Poldark: Dark Moon Rising

Hello, Poldarkians! How’s your year been? Have we all managed to put season 2 Ross behind us in an effort to move on? Good: let’s get started.

Ross gallops along the coast! Dri– Oh, wait, no, that’s Elizabeth, now hugely pregnant and on a runaway horse. Drinking would probably not be appropriate just now. But then! Ross comes galloping along (go ahead and drink, then!) and rescues her. George canters up, incredibly nonchalant about the fact that his pregnant wife was just runaway with and nearly pitched over the side of a cliff. He’s too busy snidely telling Ross to keep his hands off of all of his property.

It’s possible the horse bolting may have been deliberate: it sounds like Elizabeth’s doing all she can to make it plausible for her to claim early labour, when this baby inevitably comes a good month ahead of its expected due date. George is still none the wiser, and so, oddly, is Ross, but both Aunt Agnes and Demelza know the score.

Generally speaking, things are going well for Ross. His mine and estate are thriving, and his family is healthy and happy. But Demelza can’t help but notice a certain restlessness in her husband, which he doesn’t deny. But there’s not much that can be done about it because he’s having a lot of trouble even identifying just what his problem really is. Probably because it’s a fairly complicated one.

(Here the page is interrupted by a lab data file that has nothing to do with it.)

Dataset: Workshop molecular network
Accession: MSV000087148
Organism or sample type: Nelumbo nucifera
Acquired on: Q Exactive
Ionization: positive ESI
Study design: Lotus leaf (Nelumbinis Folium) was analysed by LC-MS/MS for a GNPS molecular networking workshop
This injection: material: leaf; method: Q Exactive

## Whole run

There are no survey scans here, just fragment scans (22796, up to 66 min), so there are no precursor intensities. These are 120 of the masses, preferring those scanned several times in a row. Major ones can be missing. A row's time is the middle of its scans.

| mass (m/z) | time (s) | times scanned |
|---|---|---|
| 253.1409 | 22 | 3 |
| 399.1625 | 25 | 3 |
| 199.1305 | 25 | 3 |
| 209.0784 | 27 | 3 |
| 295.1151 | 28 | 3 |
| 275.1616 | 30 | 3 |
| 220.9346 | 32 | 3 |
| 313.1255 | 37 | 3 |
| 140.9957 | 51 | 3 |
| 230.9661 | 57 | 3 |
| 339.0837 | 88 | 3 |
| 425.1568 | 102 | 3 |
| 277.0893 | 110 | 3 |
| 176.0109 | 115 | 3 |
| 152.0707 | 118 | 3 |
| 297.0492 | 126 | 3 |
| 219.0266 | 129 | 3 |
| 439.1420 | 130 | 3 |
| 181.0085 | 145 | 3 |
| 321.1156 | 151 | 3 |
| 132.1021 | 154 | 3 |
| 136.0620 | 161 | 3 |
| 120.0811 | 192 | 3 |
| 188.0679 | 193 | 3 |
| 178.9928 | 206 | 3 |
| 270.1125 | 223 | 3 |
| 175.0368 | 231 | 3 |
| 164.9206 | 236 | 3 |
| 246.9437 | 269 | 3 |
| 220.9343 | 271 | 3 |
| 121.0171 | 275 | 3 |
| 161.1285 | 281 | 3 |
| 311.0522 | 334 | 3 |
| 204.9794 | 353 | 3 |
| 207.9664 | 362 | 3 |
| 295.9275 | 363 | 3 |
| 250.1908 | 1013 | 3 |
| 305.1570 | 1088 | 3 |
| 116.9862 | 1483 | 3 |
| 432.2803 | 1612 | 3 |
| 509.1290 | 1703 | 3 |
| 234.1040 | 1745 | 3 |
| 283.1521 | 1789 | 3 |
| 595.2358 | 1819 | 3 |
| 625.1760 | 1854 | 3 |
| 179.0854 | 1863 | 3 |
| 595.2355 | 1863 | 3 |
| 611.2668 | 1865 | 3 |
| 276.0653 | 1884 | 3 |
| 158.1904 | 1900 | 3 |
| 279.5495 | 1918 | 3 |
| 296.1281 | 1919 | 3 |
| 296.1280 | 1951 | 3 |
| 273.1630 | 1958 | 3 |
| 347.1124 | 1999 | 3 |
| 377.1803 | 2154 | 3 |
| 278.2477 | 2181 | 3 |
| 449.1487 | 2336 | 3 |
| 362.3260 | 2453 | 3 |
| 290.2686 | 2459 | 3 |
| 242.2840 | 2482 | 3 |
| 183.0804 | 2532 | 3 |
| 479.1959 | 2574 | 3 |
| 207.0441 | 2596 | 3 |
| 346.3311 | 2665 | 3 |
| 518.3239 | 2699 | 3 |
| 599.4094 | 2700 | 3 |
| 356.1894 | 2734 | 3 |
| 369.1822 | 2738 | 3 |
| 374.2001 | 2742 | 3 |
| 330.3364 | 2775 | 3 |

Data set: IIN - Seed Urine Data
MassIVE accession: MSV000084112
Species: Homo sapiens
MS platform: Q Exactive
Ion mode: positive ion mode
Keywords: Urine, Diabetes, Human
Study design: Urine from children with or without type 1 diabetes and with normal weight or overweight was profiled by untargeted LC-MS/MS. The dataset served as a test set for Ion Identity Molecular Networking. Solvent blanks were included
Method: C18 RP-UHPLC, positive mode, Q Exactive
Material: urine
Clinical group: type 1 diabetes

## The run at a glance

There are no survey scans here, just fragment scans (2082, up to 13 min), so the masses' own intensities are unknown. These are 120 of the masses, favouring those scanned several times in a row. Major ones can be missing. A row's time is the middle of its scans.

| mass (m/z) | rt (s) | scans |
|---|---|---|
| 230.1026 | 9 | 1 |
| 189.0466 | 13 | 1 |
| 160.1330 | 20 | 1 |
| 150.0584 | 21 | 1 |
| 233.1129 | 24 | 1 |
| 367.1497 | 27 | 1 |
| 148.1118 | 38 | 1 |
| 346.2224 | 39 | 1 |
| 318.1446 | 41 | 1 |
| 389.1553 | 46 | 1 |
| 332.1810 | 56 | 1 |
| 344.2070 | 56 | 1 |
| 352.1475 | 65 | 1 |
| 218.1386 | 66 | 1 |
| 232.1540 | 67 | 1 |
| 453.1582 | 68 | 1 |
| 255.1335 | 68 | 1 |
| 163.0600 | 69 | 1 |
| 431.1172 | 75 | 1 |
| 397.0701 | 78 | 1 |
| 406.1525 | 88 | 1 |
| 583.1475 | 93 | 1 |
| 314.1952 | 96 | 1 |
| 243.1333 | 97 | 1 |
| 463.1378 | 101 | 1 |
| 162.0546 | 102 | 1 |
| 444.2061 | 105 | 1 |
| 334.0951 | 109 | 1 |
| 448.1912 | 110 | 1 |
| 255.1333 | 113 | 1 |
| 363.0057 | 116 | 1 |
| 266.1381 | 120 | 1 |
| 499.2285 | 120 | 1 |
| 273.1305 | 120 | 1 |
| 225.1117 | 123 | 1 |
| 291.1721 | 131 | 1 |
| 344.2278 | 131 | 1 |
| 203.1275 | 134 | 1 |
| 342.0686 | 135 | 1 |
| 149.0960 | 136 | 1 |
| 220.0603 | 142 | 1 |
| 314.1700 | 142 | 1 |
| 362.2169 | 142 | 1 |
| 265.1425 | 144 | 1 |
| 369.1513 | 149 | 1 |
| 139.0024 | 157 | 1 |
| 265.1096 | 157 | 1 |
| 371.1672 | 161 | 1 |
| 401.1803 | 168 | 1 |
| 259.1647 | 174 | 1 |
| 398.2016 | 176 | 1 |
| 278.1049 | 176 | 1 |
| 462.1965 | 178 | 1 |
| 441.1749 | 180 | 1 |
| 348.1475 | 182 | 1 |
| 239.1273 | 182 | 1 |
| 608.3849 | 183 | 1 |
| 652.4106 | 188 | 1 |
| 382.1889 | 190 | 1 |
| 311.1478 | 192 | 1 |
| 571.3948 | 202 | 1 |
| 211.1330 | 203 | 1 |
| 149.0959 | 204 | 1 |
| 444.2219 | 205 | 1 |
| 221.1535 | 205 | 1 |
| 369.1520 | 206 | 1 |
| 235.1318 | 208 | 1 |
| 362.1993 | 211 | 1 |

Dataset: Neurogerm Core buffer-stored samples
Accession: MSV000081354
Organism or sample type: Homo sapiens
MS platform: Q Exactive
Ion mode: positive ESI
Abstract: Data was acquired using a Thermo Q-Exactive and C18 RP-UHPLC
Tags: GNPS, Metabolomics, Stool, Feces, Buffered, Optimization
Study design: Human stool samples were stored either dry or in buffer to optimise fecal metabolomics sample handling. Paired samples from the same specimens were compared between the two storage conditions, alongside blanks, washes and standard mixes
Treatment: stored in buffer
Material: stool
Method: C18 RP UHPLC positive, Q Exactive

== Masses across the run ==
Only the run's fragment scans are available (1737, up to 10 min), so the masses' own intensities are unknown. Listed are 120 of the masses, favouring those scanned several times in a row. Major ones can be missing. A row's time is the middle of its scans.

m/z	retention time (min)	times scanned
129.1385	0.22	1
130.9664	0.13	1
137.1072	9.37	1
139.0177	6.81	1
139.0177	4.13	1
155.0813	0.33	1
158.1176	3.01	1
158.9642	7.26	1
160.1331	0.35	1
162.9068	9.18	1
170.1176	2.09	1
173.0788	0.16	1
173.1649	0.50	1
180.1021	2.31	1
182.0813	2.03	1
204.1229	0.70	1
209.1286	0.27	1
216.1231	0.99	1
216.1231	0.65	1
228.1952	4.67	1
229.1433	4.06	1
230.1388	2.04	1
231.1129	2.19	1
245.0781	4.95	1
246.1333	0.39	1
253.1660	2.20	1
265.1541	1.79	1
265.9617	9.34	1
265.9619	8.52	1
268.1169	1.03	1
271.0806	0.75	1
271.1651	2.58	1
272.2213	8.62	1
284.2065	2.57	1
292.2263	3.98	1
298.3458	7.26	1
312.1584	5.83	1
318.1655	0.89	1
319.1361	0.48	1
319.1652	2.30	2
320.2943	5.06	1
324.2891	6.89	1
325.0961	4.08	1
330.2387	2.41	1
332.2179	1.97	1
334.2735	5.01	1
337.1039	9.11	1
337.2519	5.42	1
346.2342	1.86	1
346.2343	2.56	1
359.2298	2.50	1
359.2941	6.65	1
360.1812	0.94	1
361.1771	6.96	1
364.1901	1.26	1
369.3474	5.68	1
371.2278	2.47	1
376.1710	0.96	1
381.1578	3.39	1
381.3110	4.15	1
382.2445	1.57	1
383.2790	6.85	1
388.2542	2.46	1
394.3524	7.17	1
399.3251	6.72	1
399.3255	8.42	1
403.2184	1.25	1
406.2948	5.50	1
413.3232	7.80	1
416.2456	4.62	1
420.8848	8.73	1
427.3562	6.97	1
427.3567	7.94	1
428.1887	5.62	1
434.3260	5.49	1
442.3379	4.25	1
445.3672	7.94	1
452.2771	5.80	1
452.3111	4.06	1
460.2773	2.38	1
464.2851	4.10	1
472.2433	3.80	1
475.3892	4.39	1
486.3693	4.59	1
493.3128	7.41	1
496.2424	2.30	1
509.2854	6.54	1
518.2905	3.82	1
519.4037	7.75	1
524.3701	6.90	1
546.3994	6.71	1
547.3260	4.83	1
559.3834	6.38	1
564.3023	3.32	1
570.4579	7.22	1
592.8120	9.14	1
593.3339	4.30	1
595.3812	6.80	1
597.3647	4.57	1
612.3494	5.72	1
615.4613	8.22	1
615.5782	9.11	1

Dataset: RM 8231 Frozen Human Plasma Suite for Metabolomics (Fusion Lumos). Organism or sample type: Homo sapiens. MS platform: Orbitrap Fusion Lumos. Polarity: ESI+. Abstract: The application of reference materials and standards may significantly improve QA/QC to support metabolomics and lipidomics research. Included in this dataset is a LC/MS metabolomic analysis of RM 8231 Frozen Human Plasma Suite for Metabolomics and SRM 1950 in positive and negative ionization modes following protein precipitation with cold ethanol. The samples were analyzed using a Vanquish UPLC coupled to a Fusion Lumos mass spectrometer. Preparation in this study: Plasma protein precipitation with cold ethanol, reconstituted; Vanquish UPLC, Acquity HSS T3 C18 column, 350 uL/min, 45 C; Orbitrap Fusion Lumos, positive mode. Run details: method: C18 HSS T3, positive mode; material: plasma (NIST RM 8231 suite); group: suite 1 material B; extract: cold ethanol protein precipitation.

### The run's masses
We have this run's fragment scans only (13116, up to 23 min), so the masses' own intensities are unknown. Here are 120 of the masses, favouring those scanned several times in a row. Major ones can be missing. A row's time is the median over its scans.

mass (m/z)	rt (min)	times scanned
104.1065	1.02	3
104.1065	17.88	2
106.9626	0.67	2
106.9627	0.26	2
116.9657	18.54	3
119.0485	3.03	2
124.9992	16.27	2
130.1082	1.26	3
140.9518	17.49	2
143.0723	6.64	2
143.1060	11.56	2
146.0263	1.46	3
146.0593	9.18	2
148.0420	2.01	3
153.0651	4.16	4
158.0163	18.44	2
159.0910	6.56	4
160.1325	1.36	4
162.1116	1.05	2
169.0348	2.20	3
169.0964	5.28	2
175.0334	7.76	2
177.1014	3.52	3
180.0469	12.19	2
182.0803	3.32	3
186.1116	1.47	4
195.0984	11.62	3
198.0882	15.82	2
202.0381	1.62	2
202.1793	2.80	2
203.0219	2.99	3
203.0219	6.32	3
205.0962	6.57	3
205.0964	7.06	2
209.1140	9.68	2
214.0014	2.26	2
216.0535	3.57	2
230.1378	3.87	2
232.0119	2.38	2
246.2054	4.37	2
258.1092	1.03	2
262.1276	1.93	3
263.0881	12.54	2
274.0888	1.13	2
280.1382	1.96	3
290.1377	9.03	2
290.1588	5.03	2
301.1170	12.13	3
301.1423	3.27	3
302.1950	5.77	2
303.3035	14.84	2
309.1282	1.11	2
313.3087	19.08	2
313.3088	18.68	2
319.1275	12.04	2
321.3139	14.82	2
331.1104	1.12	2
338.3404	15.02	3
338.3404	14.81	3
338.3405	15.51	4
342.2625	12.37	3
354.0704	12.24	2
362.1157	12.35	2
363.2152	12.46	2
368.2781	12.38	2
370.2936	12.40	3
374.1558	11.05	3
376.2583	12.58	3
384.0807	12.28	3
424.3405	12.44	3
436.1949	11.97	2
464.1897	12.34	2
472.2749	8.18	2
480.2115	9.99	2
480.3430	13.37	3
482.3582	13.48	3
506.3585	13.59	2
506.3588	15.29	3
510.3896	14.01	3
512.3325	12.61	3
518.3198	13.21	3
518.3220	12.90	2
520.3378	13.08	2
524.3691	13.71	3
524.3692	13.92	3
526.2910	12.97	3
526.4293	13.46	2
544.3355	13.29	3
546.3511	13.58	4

And George, of course, is riding high. He’s got the woman he wants, the heir on the way, and a massive new bank open in Truro. Even his uncle’s constant snark can’t bring him down. The only thorn in his side is Geoffrey Charles, his stepson, who appears to have magically aged about three years in nine months. But I’ll forgive him that, because this kid has also developed a ‘take no shit’ attitude that I very much appreciate. The Agatha is strong in this one. And are we sure he isn’t Ross’s son too?